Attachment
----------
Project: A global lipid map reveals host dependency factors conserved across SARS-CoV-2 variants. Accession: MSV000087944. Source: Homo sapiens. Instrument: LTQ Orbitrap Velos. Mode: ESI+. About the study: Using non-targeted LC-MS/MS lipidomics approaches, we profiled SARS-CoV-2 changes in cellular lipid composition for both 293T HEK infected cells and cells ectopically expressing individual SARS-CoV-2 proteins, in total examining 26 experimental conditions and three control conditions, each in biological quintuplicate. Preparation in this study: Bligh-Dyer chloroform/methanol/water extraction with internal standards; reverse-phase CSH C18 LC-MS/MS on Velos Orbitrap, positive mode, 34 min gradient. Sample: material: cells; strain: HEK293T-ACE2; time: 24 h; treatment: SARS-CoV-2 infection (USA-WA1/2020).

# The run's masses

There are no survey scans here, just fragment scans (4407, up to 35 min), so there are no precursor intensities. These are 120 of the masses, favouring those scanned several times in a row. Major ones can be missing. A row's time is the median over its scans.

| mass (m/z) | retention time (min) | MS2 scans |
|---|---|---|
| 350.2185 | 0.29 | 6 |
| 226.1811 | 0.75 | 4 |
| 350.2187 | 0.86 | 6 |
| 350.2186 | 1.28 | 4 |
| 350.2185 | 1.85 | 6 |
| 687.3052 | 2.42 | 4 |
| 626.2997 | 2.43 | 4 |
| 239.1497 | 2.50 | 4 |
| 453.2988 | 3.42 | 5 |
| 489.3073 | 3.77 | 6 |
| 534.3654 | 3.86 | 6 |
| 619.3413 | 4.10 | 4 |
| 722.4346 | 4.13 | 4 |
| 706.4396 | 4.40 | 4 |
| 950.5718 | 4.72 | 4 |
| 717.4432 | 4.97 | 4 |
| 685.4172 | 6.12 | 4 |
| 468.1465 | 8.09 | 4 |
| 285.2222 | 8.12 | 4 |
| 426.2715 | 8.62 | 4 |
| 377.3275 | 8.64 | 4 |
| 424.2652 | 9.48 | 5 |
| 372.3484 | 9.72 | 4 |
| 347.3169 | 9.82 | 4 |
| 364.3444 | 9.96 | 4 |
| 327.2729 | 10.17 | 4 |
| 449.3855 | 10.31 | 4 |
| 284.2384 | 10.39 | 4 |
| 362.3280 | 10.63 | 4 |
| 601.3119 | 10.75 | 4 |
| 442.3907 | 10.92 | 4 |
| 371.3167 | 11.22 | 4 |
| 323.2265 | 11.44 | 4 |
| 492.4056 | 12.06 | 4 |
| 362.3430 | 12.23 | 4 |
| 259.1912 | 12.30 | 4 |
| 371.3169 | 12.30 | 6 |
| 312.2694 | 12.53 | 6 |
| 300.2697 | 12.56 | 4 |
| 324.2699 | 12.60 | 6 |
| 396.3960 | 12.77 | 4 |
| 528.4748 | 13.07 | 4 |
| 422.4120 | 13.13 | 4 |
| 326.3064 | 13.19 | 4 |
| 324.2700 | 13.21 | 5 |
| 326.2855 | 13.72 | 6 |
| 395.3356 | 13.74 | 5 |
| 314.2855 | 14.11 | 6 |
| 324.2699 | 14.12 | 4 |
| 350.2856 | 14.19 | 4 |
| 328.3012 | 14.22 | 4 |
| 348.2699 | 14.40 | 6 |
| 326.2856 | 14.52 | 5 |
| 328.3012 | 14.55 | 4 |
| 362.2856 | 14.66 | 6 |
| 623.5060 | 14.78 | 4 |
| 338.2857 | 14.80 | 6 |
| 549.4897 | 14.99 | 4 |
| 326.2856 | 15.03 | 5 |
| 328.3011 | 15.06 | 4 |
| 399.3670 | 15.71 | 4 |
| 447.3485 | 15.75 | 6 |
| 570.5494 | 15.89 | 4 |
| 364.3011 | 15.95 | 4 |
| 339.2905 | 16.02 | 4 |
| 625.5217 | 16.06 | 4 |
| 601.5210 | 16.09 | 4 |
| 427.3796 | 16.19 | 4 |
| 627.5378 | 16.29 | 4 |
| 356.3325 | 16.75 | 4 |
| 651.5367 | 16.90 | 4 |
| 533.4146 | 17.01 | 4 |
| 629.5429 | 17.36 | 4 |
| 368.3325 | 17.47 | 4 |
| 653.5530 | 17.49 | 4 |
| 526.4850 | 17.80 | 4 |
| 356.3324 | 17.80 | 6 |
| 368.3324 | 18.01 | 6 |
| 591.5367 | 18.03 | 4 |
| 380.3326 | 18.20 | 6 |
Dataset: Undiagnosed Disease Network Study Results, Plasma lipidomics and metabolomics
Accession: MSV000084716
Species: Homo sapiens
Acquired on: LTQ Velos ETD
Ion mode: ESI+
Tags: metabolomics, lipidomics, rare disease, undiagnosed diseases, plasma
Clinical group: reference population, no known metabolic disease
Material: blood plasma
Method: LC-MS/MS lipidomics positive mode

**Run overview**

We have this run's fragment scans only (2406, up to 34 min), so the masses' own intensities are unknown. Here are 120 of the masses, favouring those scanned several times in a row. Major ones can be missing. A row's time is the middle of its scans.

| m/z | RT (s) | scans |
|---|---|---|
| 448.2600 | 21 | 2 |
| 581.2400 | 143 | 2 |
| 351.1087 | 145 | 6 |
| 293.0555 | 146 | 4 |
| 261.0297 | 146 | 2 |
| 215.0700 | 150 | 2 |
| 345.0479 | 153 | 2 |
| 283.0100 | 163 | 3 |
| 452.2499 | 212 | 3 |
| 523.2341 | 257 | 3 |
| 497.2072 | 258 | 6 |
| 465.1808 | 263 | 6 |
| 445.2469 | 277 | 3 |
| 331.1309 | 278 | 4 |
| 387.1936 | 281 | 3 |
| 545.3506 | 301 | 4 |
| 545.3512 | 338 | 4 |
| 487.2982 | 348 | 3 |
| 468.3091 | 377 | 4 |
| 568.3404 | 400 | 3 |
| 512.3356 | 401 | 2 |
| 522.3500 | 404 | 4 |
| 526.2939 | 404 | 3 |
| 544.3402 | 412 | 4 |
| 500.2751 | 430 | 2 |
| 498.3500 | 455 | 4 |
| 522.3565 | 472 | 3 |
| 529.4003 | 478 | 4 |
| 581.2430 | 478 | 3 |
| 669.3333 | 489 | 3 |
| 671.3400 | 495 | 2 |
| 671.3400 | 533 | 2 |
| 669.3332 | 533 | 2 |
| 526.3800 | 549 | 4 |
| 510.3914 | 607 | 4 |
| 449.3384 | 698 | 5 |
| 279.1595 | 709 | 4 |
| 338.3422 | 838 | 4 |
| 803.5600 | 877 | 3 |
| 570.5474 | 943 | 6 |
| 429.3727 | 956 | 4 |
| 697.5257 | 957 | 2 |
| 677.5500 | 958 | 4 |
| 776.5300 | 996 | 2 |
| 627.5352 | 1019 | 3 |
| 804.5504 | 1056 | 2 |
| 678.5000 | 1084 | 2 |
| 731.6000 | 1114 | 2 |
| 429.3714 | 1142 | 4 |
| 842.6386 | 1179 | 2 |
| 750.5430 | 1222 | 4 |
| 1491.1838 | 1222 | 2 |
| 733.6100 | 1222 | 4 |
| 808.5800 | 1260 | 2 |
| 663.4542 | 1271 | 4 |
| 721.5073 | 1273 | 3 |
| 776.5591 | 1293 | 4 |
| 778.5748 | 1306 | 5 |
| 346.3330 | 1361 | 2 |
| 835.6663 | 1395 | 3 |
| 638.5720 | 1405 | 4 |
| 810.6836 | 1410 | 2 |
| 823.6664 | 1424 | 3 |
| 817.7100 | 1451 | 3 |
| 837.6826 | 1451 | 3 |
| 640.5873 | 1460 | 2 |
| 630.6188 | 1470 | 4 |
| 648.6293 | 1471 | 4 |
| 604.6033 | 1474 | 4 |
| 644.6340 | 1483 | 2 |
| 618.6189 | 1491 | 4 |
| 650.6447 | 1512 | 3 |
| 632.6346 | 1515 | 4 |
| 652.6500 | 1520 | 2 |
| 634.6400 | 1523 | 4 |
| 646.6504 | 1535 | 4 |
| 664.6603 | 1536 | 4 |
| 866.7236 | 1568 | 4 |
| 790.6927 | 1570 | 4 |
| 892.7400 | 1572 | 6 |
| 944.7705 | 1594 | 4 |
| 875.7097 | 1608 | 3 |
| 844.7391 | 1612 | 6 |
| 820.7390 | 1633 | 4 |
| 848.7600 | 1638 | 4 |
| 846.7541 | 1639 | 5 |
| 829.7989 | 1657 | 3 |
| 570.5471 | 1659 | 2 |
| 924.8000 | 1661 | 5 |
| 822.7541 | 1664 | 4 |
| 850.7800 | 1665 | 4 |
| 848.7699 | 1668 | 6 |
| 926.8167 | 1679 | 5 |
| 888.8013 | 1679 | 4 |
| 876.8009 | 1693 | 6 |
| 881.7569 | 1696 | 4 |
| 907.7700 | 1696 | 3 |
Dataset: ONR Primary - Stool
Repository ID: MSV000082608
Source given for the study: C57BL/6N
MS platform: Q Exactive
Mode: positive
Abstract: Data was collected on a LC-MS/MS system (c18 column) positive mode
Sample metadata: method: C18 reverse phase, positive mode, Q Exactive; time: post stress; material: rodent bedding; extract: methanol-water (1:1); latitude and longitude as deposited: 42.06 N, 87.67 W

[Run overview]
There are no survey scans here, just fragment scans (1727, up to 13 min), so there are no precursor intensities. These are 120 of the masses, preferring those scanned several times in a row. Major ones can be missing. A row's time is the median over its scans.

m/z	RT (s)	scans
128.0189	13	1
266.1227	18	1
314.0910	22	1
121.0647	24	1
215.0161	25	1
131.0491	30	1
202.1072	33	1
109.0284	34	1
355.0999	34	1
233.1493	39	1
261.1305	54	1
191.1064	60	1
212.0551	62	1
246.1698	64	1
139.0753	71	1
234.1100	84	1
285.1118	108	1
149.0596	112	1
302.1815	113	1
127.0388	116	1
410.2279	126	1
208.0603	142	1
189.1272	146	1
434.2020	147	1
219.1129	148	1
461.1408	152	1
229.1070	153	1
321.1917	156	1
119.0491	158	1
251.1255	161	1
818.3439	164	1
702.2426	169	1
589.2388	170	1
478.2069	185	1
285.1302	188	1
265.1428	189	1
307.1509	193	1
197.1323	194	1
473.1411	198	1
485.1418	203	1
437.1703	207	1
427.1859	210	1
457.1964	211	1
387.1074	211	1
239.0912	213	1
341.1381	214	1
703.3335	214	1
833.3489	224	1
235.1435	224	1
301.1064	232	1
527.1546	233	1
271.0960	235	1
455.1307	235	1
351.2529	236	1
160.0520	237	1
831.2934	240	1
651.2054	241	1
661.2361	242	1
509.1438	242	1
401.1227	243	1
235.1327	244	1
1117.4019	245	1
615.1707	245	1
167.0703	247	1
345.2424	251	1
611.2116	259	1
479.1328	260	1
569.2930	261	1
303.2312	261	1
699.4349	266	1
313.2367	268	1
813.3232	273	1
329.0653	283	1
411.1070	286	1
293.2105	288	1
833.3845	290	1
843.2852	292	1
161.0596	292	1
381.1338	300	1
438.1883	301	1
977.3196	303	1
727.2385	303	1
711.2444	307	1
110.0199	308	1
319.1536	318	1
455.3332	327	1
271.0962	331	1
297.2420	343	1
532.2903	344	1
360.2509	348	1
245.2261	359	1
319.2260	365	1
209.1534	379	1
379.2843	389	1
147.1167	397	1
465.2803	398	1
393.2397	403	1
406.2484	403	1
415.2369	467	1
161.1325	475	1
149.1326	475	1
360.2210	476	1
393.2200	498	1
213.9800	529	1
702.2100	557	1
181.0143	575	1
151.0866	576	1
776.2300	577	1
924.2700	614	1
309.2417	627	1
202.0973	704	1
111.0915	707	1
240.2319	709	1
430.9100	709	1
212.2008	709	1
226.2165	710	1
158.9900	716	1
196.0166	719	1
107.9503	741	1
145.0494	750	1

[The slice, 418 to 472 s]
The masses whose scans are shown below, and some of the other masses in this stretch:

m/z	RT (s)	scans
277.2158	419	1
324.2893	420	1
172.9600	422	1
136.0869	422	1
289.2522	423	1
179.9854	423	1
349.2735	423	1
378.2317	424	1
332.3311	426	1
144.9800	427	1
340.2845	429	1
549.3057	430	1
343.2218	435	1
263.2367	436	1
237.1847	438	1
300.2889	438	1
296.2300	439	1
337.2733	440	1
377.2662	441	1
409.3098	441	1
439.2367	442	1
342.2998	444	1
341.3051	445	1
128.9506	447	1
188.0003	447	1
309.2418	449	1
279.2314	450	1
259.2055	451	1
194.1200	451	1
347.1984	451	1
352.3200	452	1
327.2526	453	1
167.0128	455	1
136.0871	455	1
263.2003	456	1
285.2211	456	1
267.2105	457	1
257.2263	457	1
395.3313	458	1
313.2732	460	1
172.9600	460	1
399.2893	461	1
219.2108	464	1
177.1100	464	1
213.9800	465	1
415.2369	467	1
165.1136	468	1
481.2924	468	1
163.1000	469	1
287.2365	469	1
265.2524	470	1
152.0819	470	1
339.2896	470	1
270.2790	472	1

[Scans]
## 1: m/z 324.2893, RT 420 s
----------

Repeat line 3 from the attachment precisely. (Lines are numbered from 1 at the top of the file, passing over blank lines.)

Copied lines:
There are no survey scans here, just fragment scans (4407, up to 35 min), so there are no precursor intensities. These are 120 of the masses, favouring those scanned several times in a row. Major ones can be missing. A row's time is the median over its scans.